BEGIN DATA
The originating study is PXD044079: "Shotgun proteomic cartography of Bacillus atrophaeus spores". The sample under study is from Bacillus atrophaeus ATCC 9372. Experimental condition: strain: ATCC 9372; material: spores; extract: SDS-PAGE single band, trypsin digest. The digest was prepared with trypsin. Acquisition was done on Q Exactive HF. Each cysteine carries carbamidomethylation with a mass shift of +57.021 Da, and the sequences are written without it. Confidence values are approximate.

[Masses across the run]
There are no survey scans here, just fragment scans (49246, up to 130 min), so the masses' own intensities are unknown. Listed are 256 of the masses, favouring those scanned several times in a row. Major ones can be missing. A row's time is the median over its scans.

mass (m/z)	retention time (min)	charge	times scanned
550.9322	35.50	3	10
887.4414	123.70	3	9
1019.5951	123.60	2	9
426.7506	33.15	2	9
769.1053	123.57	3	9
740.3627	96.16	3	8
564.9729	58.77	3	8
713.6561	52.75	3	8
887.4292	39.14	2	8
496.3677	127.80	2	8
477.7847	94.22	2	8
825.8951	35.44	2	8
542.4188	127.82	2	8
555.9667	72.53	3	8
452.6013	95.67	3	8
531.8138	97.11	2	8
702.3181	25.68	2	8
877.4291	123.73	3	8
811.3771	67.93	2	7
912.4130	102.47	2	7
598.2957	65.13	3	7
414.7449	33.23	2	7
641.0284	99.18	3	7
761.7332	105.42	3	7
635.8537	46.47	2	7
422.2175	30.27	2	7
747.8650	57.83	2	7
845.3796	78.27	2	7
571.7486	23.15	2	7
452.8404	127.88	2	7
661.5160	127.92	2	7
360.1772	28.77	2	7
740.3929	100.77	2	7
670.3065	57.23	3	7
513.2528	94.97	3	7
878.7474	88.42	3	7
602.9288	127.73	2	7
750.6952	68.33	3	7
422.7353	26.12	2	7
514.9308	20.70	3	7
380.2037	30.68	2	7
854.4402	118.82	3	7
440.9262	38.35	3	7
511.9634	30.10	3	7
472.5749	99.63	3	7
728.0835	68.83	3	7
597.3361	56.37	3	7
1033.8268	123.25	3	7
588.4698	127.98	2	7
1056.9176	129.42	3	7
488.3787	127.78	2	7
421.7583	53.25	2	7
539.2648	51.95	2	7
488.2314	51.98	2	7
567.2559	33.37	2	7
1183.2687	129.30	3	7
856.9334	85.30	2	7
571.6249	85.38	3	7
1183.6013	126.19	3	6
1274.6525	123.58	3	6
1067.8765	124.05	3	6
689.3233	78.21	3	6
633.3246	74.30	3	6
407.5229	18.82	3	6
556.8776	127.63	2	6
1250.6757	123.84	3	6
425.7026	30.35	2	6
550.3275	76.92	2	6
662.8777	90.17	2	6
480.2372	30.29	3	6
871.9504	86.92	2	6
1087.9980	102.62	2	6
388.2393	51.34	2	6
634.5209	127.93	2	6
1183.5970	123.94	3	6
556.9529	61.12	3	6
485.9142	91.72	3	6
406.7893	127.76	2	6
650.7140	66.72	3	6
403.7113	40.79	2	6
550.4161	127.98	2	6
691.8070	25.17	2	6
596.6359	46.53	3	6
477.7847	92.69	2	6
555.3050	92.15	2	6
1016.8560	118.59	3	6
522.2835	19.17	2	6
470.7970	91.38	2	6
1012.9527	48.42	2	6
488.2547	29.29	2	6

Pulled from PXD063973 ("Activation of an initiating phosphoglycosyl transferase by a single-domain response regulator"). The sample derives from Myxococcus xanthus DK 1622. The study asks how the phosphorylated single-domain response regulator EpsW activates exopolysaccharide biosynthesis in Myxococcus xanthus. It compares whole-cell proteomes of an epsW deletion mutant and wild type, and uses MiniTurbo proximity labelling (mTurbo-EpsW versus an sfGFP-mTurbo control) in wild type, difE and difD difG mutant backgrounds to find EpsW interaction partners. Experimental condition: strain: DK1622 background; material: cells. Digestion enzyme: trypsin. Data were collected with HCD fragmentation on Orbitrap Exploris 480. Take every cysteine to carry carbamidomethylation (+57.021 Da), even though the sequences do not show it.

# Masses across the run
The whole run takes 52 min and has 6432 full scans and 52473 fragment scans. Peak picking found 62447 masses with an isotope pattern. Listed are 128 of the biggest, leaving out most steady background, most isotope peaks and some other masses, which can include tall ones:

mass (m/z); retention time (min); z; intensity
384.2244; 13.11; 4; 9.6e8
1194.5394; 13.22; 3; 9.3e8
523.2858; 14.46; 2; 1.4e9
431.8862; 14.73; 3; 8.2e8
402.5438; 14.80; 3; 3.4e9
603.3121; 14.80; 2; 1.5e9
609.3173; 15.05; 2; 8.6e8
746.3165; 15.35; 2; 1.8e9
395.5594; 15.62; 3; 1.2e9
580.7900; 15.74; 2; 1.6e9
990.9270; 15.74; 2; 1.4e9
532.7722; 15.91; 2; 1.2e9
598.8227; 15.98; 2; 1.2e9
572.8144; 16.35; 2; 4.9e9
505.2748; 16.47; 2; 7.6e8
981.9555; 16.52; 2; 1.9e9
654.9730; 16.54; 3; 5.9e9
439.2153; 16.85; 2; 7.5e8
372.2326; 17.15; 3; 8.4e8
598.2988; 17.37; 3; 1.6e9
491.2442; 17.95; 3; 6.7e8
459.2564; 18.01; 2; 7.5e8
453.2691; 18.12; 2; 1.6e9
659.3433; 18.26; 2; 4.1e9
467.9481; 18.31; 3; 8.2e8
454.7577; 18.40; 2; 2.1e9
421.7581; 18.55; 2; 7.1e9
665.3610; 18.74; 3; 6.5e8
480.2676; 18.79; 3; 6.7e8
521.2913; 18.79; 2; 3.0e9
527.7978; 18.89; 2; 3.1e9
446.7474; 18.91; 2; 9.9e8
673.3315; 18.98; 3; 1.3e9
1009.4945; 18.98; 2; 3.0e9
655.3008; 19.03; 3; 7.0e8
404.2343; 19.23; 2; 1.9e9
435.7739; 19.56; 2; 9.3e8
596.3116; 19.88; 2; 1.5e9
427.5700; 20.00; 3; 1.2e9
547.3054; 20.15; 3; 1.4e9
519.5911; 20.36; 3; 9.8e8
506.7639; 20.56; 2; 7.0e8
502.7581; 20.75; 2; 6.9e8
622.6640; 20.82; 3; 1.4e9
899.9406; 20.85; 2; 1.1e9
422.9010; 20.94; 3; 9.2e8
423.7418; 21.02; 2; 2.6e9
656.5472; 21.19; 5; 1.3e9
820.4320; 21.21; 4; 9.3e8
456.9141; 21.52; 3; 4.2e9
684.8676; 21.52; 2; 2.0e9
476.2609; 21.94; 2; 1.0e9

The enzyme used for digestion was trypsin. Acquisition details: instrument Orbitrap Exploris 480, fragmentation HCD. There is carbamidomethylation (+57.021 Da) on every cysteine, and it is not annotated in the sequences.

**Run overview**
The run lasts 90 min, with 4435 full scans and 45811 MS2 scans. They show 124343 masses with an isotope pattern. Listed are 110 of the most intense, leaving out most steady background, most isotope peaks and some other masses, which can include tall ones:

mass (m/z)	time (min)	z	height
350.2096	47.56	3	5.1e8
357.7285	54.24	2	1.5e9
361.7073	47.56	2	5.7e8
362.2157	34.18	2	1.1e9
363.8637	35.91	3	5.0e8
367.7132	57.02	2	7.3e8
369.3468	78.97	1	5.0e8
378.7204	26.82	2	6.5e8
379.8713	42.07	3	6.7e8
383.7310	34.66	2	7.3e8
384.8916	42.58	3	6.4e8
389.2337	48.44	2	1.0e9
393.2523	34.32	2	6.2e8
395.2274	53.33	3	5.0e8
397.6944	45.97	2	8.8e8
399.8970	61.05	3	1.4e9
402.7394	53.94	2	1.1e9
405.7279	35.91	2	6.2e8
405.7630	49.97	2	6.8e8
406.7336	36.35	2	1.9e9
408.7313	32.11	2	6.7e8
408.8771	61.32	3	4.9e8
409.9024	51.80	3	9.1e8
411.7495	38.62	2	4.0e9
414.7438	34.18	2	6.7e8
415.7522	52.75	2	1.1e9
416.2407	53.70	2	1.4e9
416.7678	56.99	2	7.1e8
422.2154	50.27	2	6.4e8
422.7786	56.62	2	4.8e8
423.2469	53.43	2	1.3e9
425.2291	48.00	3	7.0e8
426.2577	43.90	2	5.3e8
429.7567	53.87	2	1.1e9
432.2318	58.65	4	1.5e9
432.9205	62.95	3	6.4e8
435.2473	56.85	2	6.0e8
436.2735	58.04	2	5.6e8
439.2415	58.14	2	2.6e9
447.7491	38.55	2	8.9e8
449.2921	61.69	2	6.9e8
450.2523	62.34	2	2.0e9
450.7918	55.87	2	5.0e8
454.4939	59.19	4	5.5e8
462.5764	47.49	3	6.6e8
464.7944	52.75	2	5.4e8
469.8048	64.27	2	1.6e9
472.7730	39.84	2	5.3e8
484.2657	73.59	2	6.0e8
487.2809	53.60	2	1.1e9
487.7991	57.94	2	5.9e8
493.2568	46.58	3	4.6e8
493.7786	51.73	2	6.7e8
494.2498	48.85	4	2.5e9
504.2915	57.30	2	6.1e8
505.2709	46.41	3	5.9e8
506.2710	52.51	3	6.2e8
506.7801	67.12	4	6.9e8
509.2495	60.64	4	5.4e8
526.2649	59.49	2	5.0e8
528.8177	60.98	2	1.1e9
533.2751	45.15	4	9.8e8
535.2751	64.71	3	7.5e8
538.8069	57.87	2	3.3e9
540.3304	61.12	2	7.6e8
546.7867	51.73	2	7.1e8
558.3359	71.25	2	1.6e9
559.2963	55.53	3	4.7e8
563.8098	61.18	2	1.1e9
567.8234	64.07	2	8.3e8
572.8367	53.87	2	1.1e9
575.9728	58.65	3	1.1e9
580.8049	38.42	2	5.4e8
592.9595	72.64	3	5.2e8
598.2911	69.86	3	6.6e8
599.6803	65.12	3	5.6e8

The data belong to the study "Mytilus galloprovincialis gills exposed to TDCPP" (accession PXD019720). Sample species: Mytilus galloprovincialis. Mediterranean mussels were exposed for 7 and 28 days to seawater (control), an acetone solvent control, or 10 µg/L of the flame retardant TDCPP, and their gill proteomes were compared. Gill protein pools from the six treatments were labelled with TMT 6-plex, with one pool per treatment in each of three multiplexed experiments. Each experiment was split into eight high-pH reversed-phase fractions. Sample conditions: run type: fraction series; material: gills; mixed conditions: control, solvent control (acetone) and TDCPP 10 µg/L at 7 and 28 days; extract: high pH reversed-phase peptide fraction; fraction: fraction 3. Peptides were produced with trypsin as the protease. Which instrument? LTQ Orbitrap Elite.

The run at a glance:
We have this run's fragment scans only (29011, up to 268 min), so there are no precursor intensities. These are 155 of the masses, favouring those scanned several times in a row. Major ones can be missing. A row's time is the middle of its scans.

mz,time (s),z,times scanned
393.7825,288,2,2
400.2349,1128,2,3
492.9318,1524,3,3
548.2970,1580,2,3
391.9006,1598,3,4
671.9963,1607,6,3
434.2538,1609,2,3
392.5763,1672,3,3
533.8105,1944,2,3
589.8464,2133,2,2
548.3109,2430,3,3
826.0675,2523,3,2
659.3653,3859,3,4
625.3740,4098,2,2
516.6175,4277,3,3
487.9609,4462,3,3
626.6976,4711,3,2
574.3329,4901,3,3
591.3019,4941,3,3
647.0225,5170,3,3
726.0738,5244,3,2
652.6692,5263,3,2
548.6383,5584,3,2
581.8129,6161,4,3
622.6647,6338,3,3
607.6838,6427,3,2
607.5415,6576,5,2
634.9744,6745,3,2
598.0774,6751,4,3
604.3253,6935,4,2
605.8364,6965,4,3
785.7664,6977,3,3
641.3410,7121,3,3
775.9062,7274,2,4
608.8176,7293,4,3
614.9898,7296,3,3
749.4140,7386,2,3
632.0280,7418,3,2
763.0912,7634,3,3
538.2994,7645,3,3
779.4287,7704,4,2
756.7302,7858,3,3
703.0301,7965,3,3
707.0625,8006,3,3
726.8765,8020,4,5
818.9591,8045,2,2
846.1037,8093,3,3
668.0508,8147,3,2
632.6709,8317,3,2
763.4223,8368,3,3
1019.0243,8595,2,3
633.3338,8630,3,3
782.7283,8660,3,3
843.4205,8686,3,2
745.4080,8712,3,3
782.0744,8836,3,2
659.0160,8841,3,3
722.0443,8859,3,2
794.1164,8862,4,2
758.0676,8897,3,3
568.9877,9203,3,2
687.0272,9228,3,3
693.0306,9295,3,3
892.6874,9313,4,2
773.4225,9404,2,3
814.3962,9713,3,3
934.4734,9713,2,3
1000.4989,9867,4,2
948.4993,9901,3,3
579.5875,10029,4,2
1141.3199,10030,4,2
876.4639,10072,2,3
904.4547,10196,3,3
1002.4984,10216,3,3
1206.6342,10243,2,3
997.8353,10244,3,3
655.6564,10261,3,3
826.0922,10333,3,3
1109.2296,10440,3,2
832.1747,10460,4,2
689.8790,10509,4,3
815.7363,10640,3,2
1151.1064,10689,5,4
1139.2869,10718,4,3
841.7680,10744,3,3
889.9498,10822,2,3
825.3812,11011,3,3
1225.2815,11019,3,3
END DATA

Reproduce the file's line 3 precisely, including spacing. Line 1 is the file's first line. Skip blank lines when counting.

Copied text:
There are no survey scans here, just fragment scans (49246, up to 130 min), so the masses' own intensities are unknown. Listed are 256 of the masses, favouring those scanned several times in a row. Major ones can be missing. A row's time is the median over its scans.